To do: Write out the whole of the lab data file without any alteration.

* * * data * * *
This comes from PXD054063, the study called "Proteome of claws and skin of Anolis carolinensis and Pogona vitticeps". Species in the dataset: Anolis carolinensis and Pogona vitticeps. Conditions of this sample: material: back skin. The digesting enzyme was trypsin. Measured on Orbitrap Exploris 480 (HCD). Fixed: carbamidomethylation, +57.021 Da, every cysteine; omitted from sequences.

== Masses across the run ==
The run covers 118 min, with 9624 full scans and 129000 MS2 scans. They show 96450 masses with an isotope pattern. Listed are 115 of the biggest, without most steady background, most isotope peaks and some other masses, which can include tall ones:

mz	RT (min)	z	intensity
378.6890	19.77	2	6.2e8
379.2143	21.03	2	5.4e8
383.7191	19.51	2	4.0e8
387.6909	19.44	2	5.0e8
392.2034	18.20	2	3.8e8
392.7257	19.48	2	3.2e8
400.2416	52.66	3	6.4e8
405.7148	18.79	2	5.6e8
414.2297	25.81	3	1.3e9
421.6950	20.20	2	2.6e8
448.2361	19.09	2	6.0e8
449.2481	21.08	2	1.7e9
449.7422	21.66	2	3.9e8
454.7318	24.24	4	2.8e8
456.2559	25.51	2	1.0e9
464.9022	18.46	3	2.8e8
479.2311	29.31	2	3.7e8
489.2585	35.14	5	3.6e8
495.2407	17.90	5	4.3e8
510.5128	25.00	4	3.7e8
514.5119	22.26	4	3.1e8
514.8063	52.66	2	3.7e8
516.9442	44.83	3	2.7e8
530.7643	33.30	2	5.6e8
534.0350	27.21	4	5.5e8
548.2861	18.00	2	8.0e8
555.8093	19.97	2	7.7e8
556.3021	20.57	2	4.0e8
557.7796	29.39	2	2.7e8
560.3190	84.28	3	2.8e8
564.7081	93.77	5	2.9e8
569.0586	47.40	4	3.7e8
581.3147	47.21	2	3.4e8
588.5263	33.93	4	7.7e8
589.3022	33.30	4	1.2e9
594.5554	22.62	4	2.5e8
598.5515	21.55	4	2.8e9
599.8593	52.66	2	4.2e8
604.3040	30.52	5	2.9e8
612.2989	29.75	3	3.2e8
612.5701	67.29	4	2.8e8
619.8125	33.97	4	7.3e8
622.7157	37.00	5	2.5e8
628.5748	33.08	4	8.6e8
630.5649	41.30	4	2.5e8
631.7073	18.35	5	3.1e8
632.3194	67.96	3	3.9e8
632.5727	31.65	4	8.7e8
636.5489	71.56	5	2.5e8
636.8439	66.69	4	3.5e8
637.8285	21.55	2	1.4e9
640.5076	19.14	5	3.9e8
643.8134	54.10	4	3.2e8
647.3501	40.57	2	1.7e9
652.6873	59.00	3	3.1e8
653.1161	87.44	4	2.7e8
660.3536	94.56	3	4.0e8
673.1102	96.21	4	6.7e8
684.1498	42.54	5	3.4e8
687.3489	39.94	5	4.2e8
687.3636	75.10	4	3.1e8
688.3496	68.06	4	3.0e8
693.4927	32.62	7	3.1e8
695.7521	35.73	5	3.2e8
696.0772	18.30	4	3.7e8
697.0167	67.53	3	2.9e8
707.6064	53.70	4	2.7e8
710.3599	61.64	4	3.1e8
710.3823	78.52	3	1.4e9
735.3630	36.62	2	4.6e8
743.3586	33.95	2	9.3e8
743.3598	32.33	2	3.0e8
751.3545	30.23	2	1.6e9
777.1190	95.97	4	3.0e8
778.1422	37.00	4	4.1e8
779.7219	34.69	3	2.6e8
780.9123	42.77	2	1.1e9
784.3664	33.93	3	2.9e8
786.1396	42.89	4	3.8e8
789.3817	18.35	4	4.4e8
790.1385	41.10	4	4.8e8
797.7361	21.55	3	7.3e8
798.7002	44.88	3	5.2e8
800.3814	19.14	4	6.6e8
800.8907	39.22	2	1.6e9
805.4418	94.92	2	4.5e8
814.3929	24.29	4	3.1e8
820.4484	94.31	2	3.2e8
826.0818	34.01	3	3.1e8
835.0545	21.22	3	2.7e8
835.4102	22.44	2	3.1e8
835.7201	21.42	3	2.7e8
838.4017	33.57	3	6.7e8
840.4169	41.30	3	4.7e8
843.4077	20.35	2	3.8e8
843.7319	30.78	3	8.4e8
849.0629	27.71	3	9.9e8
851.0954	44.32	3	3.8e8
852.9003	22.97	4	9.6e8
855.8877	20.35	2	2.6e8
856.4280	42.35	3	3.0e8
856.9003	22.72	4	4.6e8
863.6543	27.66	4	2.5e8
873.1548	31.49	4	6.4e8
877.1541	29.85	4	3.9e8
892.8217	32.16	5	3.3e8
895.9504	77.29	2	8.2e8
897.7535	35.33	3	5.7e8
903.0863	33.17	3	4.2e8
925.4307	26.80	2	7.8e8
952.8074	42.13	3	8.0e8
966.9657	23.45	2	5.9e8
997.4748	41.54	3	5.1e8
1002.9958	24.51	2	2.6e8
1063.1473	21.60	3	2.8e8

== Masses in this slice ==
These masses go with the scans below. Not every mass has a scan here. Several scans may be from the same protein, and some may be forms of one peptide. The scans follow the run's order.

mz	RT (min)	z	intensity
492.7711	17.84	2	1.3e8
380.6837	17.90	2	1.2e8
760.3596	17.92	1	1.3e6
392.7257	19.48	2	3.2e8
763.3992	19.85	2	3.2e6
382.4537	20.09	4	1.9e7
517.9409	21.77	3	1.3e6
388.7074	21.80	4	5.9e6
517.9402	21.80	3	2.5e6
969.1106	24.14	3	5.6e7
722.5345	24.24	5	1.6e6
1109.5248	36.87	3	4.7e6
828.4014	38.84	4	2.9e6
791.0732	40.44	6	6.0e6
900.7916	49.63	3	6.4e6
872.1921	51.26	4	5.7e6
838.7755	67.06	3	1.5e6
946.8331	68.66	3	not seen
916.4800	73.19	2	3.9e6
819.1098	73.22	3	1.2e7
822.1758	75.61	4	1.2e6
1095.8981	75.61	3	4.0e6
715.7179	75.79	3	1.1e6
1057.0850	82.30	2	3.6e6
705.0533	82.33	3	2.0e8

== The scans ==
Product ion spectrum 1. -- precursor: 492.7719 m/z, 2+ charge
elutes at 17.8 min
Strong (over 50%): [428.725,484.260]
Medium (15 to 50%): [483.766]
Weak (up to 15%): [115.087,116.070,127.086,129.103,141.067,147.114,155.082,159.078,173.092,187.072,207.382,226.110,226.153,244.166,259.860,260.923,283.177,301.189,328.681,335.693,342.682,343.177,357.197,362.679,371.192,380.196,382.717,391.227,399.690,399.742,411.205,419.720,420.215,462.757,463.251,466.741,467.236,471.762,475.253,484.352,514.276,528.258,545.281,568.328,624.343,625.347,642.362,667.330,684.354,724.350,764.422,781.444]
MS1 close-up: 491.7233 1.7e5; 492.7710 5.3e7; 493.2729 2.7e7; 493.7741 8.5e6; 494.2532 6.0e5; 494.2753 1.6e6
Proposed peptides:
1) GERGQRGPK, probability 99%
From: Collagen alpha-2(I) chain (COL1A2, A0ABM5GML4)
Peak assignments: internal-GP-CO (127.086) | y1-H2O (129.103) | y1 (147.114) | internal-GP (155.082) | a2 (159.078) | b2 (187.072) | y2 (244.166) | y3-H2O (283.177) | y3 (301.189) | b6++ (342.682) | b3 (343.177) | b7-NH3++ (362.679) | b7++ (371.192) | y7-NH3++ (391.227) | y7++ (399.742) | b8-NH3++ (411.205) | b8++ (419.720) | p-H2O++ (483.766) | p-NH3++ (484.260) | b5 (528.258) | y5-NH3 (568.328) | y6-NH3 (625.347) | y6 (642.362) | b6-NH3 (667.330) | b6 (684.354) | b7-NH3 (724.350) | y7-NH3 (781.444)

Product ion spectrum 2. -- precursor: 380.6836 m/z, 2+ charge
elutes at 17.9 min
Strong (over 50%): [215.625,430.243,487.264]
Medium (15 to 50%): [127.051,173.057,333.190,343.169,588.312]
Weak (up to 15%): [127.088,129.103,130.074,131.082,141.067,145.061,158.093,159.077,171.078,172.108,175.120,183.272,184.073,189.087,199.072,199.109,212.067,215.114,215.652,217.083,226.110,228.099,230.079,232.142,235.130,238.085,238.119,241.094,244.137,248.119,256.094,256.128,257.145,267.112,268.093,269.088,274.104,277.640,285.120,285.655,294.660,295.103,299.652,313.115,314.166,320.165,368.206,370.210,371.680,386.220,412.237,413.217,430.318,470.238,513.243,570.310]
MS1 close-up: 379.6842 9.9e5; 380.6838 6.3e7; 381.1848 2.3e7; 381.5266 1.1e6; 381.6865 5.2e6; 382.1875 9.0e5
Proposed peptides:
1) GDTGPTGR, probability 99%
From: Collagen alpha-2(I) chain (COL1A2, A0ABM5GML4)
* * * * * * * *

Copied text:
This comes from PXD054063, the study called "Proteome of claws and skin of Anolis carolinensis and Pogona vitticeps". Species in the dataset: Anolis carolinensis and Pogona vitticeps. Conditions of this sample: material: back skin. The digesting enzyme was trypsin. Measured on Orbitrap Exploris 480 (HCD). Fixed: carbamidomethylation, +57.021 Da, every cysteine; omitted from sequences.

== Masses across the run ==
The run covers 118 min, with 9624 full scans and 129000 MS2 scans. They show 96450 masses with an isotope pattern. Listed are 115 of the biggest, without most steady background, most isotope peaks and some other masses, which can include tall ones:

mz	RT (min)	z	intensity
378.6890	19.77	2	6.2e8
379.2143	21.03	2	5.4e8
383.7191	19.51	2	4.0e8
387.6909	19.44	2	5.0e8
392.2034	18.20	2	3.8e8
392.7257	19.48	2	3.2e8
400.2416	52.66	3	6.4e8
405.7148	18.79	2	5.6e8
414.2297	25.81	3	1.3e9
421.6950	20.20	2	2.6e8
448.2361	19.09	2	6.0e8
449.2481	21.08	2	1.7e9
449.7422	21.66	2	3.9e8
454.7318	24.24	4	2.8e8
456.2559	25.51	2	1.0e9
464.9022	18.46	3	2.8e8
479.2311	29.31	2	3.7e8
489.2585	35.14	5	3.6e8
495.2407	17.90	5	4.3e8
510.5128	25.00	4	3.7e8
514.5119	22.26	4	3.1e8
514.8063	52.66	2	3.7e8
516.9442	44.83	3	2.7e8
530.7643	33.30	2	5.6e8
534.0350	27.21	4	5.5e8
548.2861	18.00	2	8.0e8
555.8093	19.97	2	7.7e8
556.3021	20.57	2	4.0e8
557.7796	29.39	2	2.7e8
560.3190	84.28	3	2.8e8
564.7081	93.77	5	2.9e8
569.0586	47.40	4	3.7e8
581.3147	47.21	2	3.4e8
588.5263	33.93	4	7.7e8
589.3022	33.30	4	1.2e9
594.5554	22.62	4	2.5e8
598.5515	21.55	4	2.8e9
599.8593	52.66	2	4.2e8
604.3040	30.52	5	2.9e8
612.2989	29.75	3	3.2e8
612.5701	67.29	4	2.8e8
619.8125	33.97	4	7.3e8
622.7157	37.00	5	2.5e8
628.5748	33.08	4	8.6e8
630.5649	41.30	4	2.5e8
631.7073	18.35	5	3.1e8
632.3194	67.96	3	3.9e8
632.5727	31.65	4	8.7e8
636.5489	71.56	5	2.5e8
636.8439	66.69	4	3.5e8
637.8285	21.55	2	1.4e9
640.5076	19.14	5	3.9e8
643.8134	54.10	4	3.2e8
647.3501	40.57	2	1.7e9
652.6873	59.00	3	3.1e8
653.1161	87.44	4	2.7e8
660.3536	94.56	3	4.0e8
673.1102	96.21	4	6.7e8
684.1498	42.54	5	3.4e8
687.3489	39.94	5	4.2e8
687.3636	75.10	4	3.1e8
688.3496	68.06	4	3.0e8
693.4927	32.62	7	3.1e8
695.7521	35.73	5	3.2e8
696.0772	18.30	4	3.7e8
697.0167	67.53	3	2.9e8
707.6064	53.70	4	2.7e8
710.3599	61.64	4	3.1e8
710.3823	78.52	3	1.4e9
735.3630	36.62	2	4.6e8
743.3586	33.95	2	9.3e8
743.3598	32.33	2	3.0e8
751.3545	30.23	2	1.6e9
777.1190	95.97	4	3.0e8
778.1422	37.00	4	4.1e8
779.7219	34.69	3	2.6e8
780.9123	42.77	2	1.1e9
784.3664	33.93	3	2.9e8
786.1396	42.89	4	3.8e8
789.3817	18.35	4	4.4e8
790.1385	41.10	4	4.8e8
797.7361	21.55	3	7.3e8
798.7002	44.88	3	5.2e8
800.3814	19.14	4	6.6e8
800.8907	39.22	2	1.6e9
805.4418	94.92	2	4.5e8
814.3929	24.29	4	3.1e8
820.4484	94.31	2	3.2e8
826.0818	34.01	3	3.1e8
835.0545	21.22	3	2.7e8
835.4102	22.44	2	3.1e8
835.7201	21.42	3	2.7e8
838.4017	33.57	3	6.7e8
840.4169	41.30	3	4.7e8
843.4077	20.35	2	3.8e8
843.7319	30.78	3	8.4e8
849.0629	27.71	3	9.9e8
851.0954	44.32	3	3.8e8
852.9003	22.97	4	9.6e8
855.8877	20.35	2	2.6e8
856.4280	42.35	3	3.0e8
856.9003	22.72	4	4.6e8
863.6543	27.66	4	2.5e8
873.1548	31.49	4	6.4e8
877.1541	29.85	4	3.9e8
892.8217	32.16	5	3.3e8
895.9504	77.29	2	8.2e8
897.7535	35.33	3	5.7e8
903.0863	33.17	3	4.2e8
925.4307	26.80	2	7.8e8
952.8074	42.13	3	8.0e8
966.9657	23.45	2	5.9e8
997.4748	41.54	3	5.1e8
1002.9958	24.51	2	2.6e8
1063.1473	21.60	3	2.8e8

== Masses in this slice ==
These masses go with the scans below. Not every mass has a scan here. Several scans may be from the same protein, and some may be forms of one peptide. The scans follow the run's order.

mz	RT (min)	z	intensity
492.7711	17.84	2	1.3e8
380.6837	17.90	2	1.2e8
760.3596	17.92	1	1.3e6
392.7257	19.48	2	3.2e8
763.3992	19.85	2	3.2e6
382.4537	20.09	4	1.9e7
517.9409	21.77	3	1.3e6
388.7074	21.80	4	5.9e6
517.9402	21.80	3	2.5e6
969.1106	24.14	3	5.6e7
722.5345	24.24	5	1.6e6
1109.5248	36.87	3	4.7e6
828.4014	38.84	4	2.9e6
791.0732	40.44	6	6.0e6
900.7916	49.63	3	6.4e6
872.1921	51.26	4	5.7e6
838.7755	67.06	3	1.5e6
946.8331	68.66	3	not seen
916.4800	73.19	2	3.9e6
819.1098	73.22	3	1.2e7
822.1758	75.61	4	1.2e6
1095.8981	75.61	3	4.0e6
715.7179	75.79	3	1.1e6
1057.0850	82.30	2	3.6e6
705.0533	82.33	3	2.0e8

== The scans ==
Product ion spectrum 1. -- precursor: 492.7719 m/z, 2+ charge
elutes at 17.8 min
Strong (over 50%): [428.725,484.260]
Medium (15 to 50%): [483.766]
Weak (up to 15%): [115.087,116.070,127.086,129.103,141.067,147.114,155.082,159.078,173.092,187.072,207.382,226.110,226.153,244.166,259.860,260.923,283.177,301.189,328.681,335.693,342.682,343.177,357.197,362.679,371.192,380.196,382.717,391.227,399.690,399.742,411.205,419.720,420.215,462.757,463.251,466.741,467.236,471.762,475.253,484.352,514.276,528.258,545.281,568.328,624.343,625.347,642.362,667.330,684.354,724.350,764.422,781.444]
MS1 close-up: 491.7233 1.7e5; 492.7710 5.3e7; 493.2729 2.7e7; 493.7741 8.5e6; 494.2532 6.0e5; 494.2753 1.6e6
Proposed peptides:
1) GERGQRGPK, probability 99%
From: Collagen alpha-2(I) chain (COL1A2, A0ABM5GML4)
Peak assignments: internal-GP-CO (127.086) | y1-H2O (129.103) | y1 (147.114) | internal-GP (155.082) | a2 (159.078) | b2 (187.072) | y2 (244.166) | y3-H2O (283.177) | y3 (301.189) | b6++ (342.682) | b3 (343.177) | b7-NH3++ (362.679) | b7++ (371.192) | y7-NH3++ (391.227) | y7++ (399.742) | b8-NH3++ (411.205) | b8++ (419.720) | p-H2O++ (483.766) | p-NH3++ (484.260) | b5 (528.258) | y5-NH3 (568.328) | y6-NH3 (625.347) | y6 (642.362) | b6-NH3 (667.330) | b6 (684.354) | b7-NH3 (724.350) | y7-NH3 (781.444)

Product ion spectrum 2. -- precursor: 380.6836 m/z, 2+ charge
elutes at 17.9 min
Strong (over 50%): [215.625,430.243,487.264]
Medium (15 to 50%): [127.051,173.057,333.190,343.169,588.312]
Weak (up to 15%): [127.088,129.103,130.074,131.082,141.067,145.061,158.093,159.077,171.078,172.108,175.120,183.272,184.073,189.087,199.072,199.109,212.067,215.114,215.652,217.083,226.110,228.099,230.079,232.142,235.130,238.085,238.119,241.094,244.137,248.119,256.094,256.128,257.145,267.112,268.093,269.088,274.104,277.640,285.120,285.655,294.660,295.103,299.652,313.115,314.166,320.165,368.206,370.210,371.680,386.220,412.237,413.217,430.318,470.238,513.243,570.310]
MS1 close-up: 379.6842 9.9e5; 380.6838 6.3e7; 381.1848 2.3e7; 381.5266 1.1e6; 381.6865 5.2e6; 382.1875 9.0e5
Proposed peptides:
1) GDTGPTGR, probability 99%
From: Collagen alpha-2(I) chain (COL1A2, A0ABM5GML4)